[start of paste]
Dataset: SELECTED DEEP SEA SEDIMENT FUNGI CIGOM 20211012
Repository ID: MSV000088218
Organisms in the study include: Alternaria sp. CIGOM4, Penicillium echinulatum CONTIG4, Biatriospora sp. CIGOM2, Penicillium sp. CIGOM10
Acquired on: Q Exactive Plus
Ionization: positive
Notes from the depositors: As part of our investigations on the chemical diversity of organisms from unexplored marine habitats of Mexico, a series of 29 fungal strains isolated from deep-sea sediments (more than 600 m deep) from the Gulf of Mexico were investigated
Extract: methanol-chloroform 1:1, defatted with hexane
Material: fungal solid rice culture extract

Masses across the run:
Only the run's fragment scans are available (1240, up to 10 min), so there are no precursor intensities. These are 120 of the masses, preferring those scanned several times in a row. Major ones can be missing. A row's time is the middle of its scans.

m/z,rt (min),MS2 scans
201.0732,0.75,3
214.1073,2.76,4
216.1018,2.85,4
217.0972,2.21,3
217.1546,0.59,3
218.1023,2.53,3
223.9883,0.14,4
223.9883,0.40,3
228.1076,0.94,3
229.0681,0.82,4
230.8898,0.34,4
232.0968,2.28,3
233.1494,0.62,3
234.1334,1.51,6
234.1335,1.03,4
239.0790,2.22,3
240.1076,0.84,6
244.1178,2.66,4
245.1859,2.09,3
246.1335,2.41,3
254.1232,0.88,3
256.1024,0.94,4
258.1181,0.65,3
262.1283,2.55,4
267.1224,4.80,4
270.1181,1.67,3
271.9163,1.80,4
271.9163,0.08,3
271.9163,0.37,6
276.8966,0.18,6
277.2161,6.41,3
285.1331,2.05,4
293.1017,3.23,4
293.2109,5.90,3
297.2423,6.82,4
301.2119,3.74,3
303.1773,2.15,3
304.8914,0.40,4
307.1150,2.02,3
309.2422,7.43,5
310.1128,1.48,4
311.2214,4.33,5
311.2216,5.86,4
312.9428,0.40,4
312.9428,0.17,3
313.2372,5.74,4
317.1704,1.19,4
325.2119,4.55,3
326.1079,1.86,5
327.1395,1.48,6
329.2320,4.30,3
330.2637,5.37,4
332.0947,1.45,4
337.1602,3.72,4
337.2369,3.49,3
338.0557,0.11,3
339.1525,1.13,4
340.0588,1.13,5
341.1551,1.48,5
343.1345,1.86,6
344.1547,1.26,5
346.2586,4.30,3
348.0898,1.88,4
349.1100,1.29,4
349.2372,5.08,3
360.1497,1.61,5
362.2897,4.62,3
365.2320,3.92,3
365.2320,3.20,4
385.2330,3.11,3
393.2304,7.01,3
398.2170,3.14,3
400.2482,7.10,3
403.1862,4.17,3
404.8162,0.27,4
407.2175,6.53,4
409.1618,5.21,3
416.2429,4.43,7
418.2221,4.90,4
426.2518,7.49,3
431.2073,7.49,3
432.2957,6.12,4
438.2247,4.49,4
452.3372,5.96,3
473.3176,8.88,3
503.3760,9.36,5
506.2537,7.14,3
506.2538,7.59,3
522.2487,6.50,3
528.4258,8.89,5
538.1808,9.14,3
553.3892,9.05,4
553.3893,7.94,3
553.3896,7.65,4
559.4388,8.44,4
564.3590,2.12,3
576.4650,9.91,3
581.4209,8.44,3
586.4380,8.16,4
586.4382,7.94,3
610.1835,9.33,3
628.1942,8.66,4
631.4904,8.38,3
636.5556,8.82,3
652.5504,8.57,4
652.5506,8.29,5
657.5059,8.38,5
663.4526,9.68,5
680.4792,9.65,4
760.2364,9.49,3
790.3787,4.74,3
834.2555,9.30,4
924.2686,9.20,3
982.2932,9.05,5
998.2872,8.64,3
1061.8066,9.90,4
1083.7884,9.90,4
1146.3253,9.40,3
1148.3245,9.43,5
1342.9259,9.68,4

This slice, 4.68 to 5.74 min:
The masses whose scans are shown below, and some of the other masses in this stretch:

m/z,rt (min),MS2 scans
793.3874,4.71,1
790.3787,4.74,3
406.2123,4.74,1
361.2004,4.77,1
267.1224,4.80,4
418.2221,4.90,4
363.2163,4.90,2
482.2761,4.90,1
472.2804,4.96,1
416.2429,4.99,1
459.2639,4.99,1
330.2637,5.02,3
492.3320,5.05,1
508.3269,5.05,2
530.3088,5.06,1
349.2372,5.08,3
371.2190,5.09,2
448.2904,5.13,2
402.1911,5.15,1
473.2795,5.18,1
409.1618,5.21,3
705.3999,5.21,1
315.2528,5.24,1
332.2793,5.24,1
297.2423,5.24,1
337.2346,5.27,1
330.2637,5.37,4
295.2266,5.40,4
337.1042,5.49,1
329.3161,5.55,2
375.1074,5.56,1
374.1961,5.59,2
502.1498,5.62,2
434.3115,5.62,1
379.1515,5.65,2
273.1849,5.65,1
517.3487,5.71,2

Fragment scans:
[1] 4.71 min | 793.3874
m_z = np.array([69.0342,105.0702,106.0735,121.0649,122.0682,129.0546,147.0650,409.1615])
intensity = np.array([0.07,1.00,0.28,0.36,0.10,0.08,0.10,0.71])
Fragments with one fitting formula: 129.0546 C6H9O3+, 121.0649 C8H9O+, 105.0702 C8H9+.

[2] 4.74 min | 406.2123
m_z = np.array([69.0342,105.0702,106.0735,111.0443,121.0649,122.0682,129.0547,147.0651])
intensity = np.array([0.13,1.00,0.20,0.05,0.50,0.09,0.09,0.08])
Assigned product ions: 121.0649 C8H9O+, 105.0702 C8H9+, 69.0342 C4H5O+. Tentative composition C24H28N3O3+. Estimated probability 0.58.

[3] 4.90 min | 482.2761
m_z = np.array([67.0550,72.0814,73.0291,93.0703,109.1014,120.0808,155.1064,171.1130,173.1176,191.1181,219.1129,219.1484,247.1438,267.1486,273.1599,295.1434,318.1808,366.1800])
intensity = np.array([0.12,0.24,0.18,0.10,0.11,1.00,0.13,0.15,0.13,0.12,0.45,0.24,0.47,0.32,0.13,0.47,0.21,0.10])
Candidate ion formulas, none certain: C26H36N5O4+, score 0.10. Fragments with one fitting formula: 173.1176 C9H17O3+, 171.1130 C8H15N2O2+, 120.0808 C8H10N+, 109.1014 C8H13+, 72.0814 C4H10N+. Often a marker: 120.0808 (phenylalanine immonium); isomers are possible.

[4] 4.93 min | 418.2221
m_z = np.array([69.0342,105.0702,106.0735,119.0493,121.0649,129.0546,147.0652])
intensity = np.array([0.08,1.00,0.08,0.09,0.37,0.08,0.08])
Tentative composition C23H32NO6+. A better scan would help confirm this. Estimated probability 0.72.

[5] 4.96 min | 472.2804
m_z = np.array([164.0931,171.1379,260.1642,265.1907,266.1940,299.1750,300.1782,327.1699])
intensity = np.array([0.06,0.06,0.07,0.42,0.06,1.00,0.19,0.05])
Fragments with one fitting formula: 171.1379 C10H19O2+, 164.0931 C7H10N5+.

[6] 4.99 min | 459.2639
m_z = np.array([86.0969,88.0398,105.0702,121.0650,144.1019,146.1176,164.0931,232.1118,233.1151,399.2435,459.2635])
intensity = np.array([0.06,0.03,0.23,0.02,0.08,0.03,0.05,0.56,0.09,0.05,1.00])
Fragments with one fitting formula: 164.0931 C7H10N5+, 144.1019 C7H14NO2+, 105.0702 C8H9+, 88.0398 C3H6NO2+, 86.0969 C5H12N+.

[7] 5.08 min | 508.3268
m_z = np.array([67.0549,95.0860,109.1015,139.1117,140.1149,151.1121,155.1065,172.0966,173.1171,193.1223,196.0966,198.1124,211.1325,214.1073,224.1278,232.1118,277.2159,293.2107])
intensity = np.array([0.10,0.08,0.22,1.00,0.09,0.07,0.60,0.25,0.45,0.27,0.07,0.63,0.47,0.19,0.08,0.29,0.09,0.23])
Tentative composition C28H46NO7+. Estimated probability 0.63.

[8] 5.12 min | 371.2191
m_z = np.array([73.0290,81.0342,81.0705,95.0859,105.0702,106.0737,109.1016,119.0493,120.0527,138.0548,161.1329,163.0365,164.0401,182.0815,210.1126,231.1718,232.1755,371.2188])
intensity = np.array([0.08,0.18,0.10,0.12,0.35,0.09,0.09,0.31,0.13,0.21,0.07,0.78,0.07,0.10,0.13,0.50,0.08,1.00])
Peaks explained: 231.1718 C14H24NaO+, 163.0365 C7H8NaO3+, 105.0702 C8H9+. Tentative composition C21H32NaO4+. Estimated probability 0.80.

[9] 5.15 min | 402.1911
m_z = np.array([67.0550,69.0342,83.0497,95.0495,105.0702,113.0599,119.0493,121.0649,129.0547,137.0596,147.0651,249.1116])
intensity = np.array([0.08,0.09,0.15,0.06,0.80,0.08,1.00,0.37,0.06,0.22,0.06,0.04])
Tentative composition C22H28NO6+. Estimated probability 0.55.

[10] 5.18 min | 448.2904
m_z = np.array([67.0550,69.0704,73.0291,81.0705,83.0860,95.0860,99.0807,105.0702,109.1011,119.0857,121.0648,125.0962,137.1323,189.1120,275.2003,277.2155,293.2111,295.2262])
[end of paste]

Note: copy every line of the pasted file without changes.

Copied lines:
Dataset: SELECTED DEEP SEA SEDIMENT FUNGI CIGOM 20211012
Repository ID: MSV000088218
Organisms in the study include: Alternaria sp. CIGOM4, Penicillium echinulatum CONTIG4, Biatriospora sp. CIGOM2, Penicillium sp. CIGOM10
Acquired on: Q Exactive Plus
Ionization: positive
Notes from the depositors: As part of our investigations on the chemical diversity of organisms from unexplored marine habitats of Mexico, a series of 29 fungal strains isolated from deep-sea sediments (more than 600 m deep) from the Gulf of Mexico were investigated
Extract: methanol-chloroform 1:1, defatted with hexane
Material: fungal solid rice culture extract

Masses across the run:
Only the run's fragment scans are available (1240, up to 10 min), so there are no precursor intensities. These are 120 of the masses, preferring those scanned several times in a row. Major ones can be missing. A row's time is the middle of its scans.

m/z,rt (min),MS2 scans
201.0732,0.75,3
214.1073,2.76,4
216.1018,2.85,4
217.0972,2.21,3
217.1546,0.59,3
218.1023,2.53,3
223.9883,0.14,4
223.9883,0.40,3
228.1076,0.94,3
229.0681,0.82,4
230.8898,0.34,4
232.0968,2.28,3
233.1494,0.62,3
234.1334,1.51,6
234.1335,1.03,4
239.0790,2.22,3
240.1076,0.84,6
244.1178,2.66,4
245.1859,2.09,3
246.1335,2.41,3
254.1232,0.88,3
256.1024,0.94,4
258.1181,0.65,3
262.1283,2.55,4
267.1224,4.80,4
270.1181,1.67,3
271.9163,1.80,4
271.9163,0.08,3
271.9163,0.37,6
276.8966,0.18,6
277.2161,6.41,3
285.1331,2.05,4
293.1017,3.23,4
293.2109,5.90,3
297.2423,6.82,4
301.2119,3.74,3
303.1773,2.15,3
304.8914,0.40,4
307.1150,2.02,3
309.2422,7.43,5
310.1128,1.48,4
311.2214,4.33,5
311.2216,5.86,4
312.9428,0.40,4
312.9428,0.17,3
313.2372,5.74,4
317.1704,1.19,4
325.2119,4.55,3
326.1079,1.86,5
327.1395,1.48,6
329.2320,4.30,3
330.2637,5.37,4
332.0947,1.45,4
337.1602,3.72,4
337.2369,3.49,3
338.0557,0.11,3
339.1525,1.13,4
340.0588,1.13,5
341.1551,1.48,5
343.1345,1.86,6
344.1547,1.26,5
346.2586,4.30,3
348.0898,1.88,4
349.1100,1.29,4
349.2372,5.08,3
360.1497,1.61,5
362.2897,4.62,3
365.2320,3.92,3
365.2320,3.20,4
385.2330,3.11,3
393.2304,7.01,3
398.2170,3.14,3
400.2482,7.10,3
403.1862,4.17,3
404.8162,0.27,4
407.2175,6.53,4
409.1618,5.21,3
416.2429,4.43,7
418.2221,4.90,4
426.2518,7.49,3
431.2073,7.49,3
432.2957,6.12,4
438.2247,4.49,4
452.3372,5.96,3
473.3176,8.88,3
503.3760,9.36,5
506.2537,7.14,3
506.2538,7.59,3
522.2487,6.50,3
528.4258,8.89,5
538.1808,9.14,3
553.3892,9.05,4
553.3893,7.94,3
553.3896,7.65,4
559.4388,8.44,4
564.3590,2.12,3
576.4650,9.91,3
581.4209,8.44,3
586.4380,8.16,4
586.4382,7.94,3
610.1835,9.33,3
628.1942,8.66,4
631.4904,8.38,3
636.5556,8.82,3
652.5504,8.57,4
652.5506,8.29,5
657.5059,8.38,5
663.4526,9.68,5
680.4792,9.65,4
760.2364,9.49,3
790.3787,4.74,3
834.2555,9.30,4
924.2686,9.20,3
982.2932,9.05,5
998.2872,8.64,3
1061.8066,9.90,4
1083.7884,9.90,4
1146.3253,9.40,3
1148.3245,9.43,5
1342.9259,9.68,4

This slice, 4.68 to 5.74 min:
The masses whose scans are shown below, and some of the other masses in this stretch:

m/z,rt (min),MS2 scans
793.3874,4.71,1
790.3787,4.74,3
406.2123,4.74,1
361.2004,4.77,1
267.1224,4.80,4
418.2221,4.90,4
363.2163,4.90,2
482.2761,4.90,1
472.2804,4.96,1
416.2429,4.99,1
459.2639,4.99,1
330.2637,5.02,3
492.3320,5.05,1
508.3269,5.05,2
530.3088,5.06,1
349.2372,5.08,3
371.2190,5.09,2
448.2904,5.13,2
402.1911,5.15,1
473.2795,5.18,1
409.1618,5.21,3
705.3999,5.21,1
315.2528,5.24,1
332.2793,5.24,1
297.2423,5.24,1
337.2346,5.27,1
330.2637,5.37,4
295.2266,5.40,4
337.1042,5.49,1
329.3161,5.55,2
375.1074,5.56,1
374.1961,5.59,2
502.1498,5.62,2
434.3115,5.62,1
379.1515,5.65,2
273.1849,5.65,1
517.3487,5.71,2

Fragment scans:
[1] 4.71 min | 793.3874
m_z = np.array([69.0342,105.0702,106.0735,121.0649,122.0682,129.0546,147.0650,409.1615])
intensity = np.array([0.07,1.00,0.28,0.36,0.10,0.08,0.10,0.71])
Fragments with one fitting formula: 129.0546 C6H9O3+, 121.0649 C8H9O+, 105.0702 C8H9+.

[2] 4.74 min | 406.2123
m_z = np.array([69.0342,105.0702,106.0735,111.0443,121.0649,122.0682,129.0547,147.0651])
intensity = np.array([0.13,1.00,0.20,0.05,0.50,0.09,0.09,0.08])
Assigned product ions: 121.0649 C8H9O+, 105.0702 C8H9+, 69.0342 C4H5O+. Tentative composition C24H28N3O3+. Estimated probability 0.58.

[3] 4.90 min | 482.2761
m_z = np.array([67.0550,72.0814,73.0291,93.0703,109.1014,120.0808,155.1064,171.1130,173.1176,191.1181,219.1129,219.1484,247.1438,267.1486,273.1599,295.1434,318.1808,366.1800])
intensity = np.array([0.12,0.24,0.18,0.10,0.11,1.00,0.13,0.15,0.13,0.12,0.45,0.24,0.47,0.32,0.13,0.47,0.21,0.10])
Candidate ion formulas, none certain: C26H36N5O4+, score 0.10. Fragments with one fitting formula: 173.1176 C9H17O3+, 171.1130 C8H15N2O2+, 120.0808 C8H10N+, 109.1014 C8H13+, 72.0814 C4H10N+. Often a marker: 120.0808 (phenylalanine immonium); isomers are possible.

[4] 4.93 min | 418.2221
m_z = np.array([69.0342,105.0702,106.0735,119.0493,121.0649,129.0546,147.0652])
intensity = np.array([0.08,1.00,0.08,0.09,0.37,0.08,0.08])
Tentative composition C23H32NO6+. A better scan would help confirm this. Estimated probability 0.72.

[5] 4.96 min | 472.2804
m_z = np.array([164.0931,171.1379,260.1642,265.1907,266.1940,299.1750,300.1782,327.1699])
intensity = np.array([0.06,0.06,0.07,0.42,0.06,1.00,0.19,0.05])
Fragments with one fitting formula: 171.1379 C10H19O2+, 164.0931 C7H10N5+.

[6] 4.99 min | 459.2639
m_z = np.array([86.0969,88.0398,105.0702,121.0650,144.1019,146.1176,164.0931,232.1118,233.1151,399.2435,459.2635])
intensity = np.array([0.06,0.03,0.23,0.02,0.08,0.03,0.05,0.56,0.09,0.05,1.00])
Fragments with one fitting formula: 164.0931 C7H10N5+, 144.1019 C7H14NO2+, 105.0702 C8H9+, 88.0398 C3H6NO2+, 86.0969 C5H12N+.

[7] 5.08 min | 508.3268
m_z = np.array([67.0549,95.0860,109.1015,139.1117,140.1149,151.1121,155.1065,172.0966,173.1171,193.1223,196.0966,198.1124,211.1325,214.1073,224.1278,232.1118,277.2159,293.2107])
intensity = np.array([0.10,0.08,0.22,1.00,0.09,0.07,0.60,0.25,0.45,0.27,0.07,0.63,0.47,0.19,0.08,0.29,0.09,0.23])
Tentative composition C28H46NO7+. Estimated probability 0.63.

[8] 5.12 min | 371.2191
m_z = np.array([73.0290,81.0342,81.0705,95.0859,105.0702,106.0737,109.1016,119.0493,120.0527,138.0548,161.1329,163.0365,164.0401,182.0815,210.1126,231.1718,232.1755,371.2188])
intensity = np.array([0.08,0.18,0.10,0.12,0.35,0.09,0.09,0.31,0.13,0.21,0.07,0.78,0.07,0.10,0.13,0.50,0.08,1.00])
Peaks explained: 231.1718 C14H24NaO+, 163.0365 C7H8NaO3+, 105.0702 C8H9+. Tentative composition C21H32NaO4+. Estimated probability 0.80.

[9] 5.15 min | 402.1911
m_z = np.array([67.0550,69.0342,83.0497,95.0495,105.0702,113.0599,119.0493,121.0649,129.0547,137.0596,147.0651,249.1116])
intensity = np.array([0.08,0.09,0.15,0.06,0.80,0.08,1.00,0.37,0.06,0.22,0.06,0.04])
Tentative composition C22H28NO6+. Estimated probability 0.55.

[10] 5.18 min | 448.2904
m_z = np.array([67.0550,69.0704,73.0291,81.0705,83.0860,95.0860,99.0807,105.0702,109.1011,119.0857,121.0648,125.0962,137.1323,189.1120,275.2003,277.2155,293.2111,295.2262])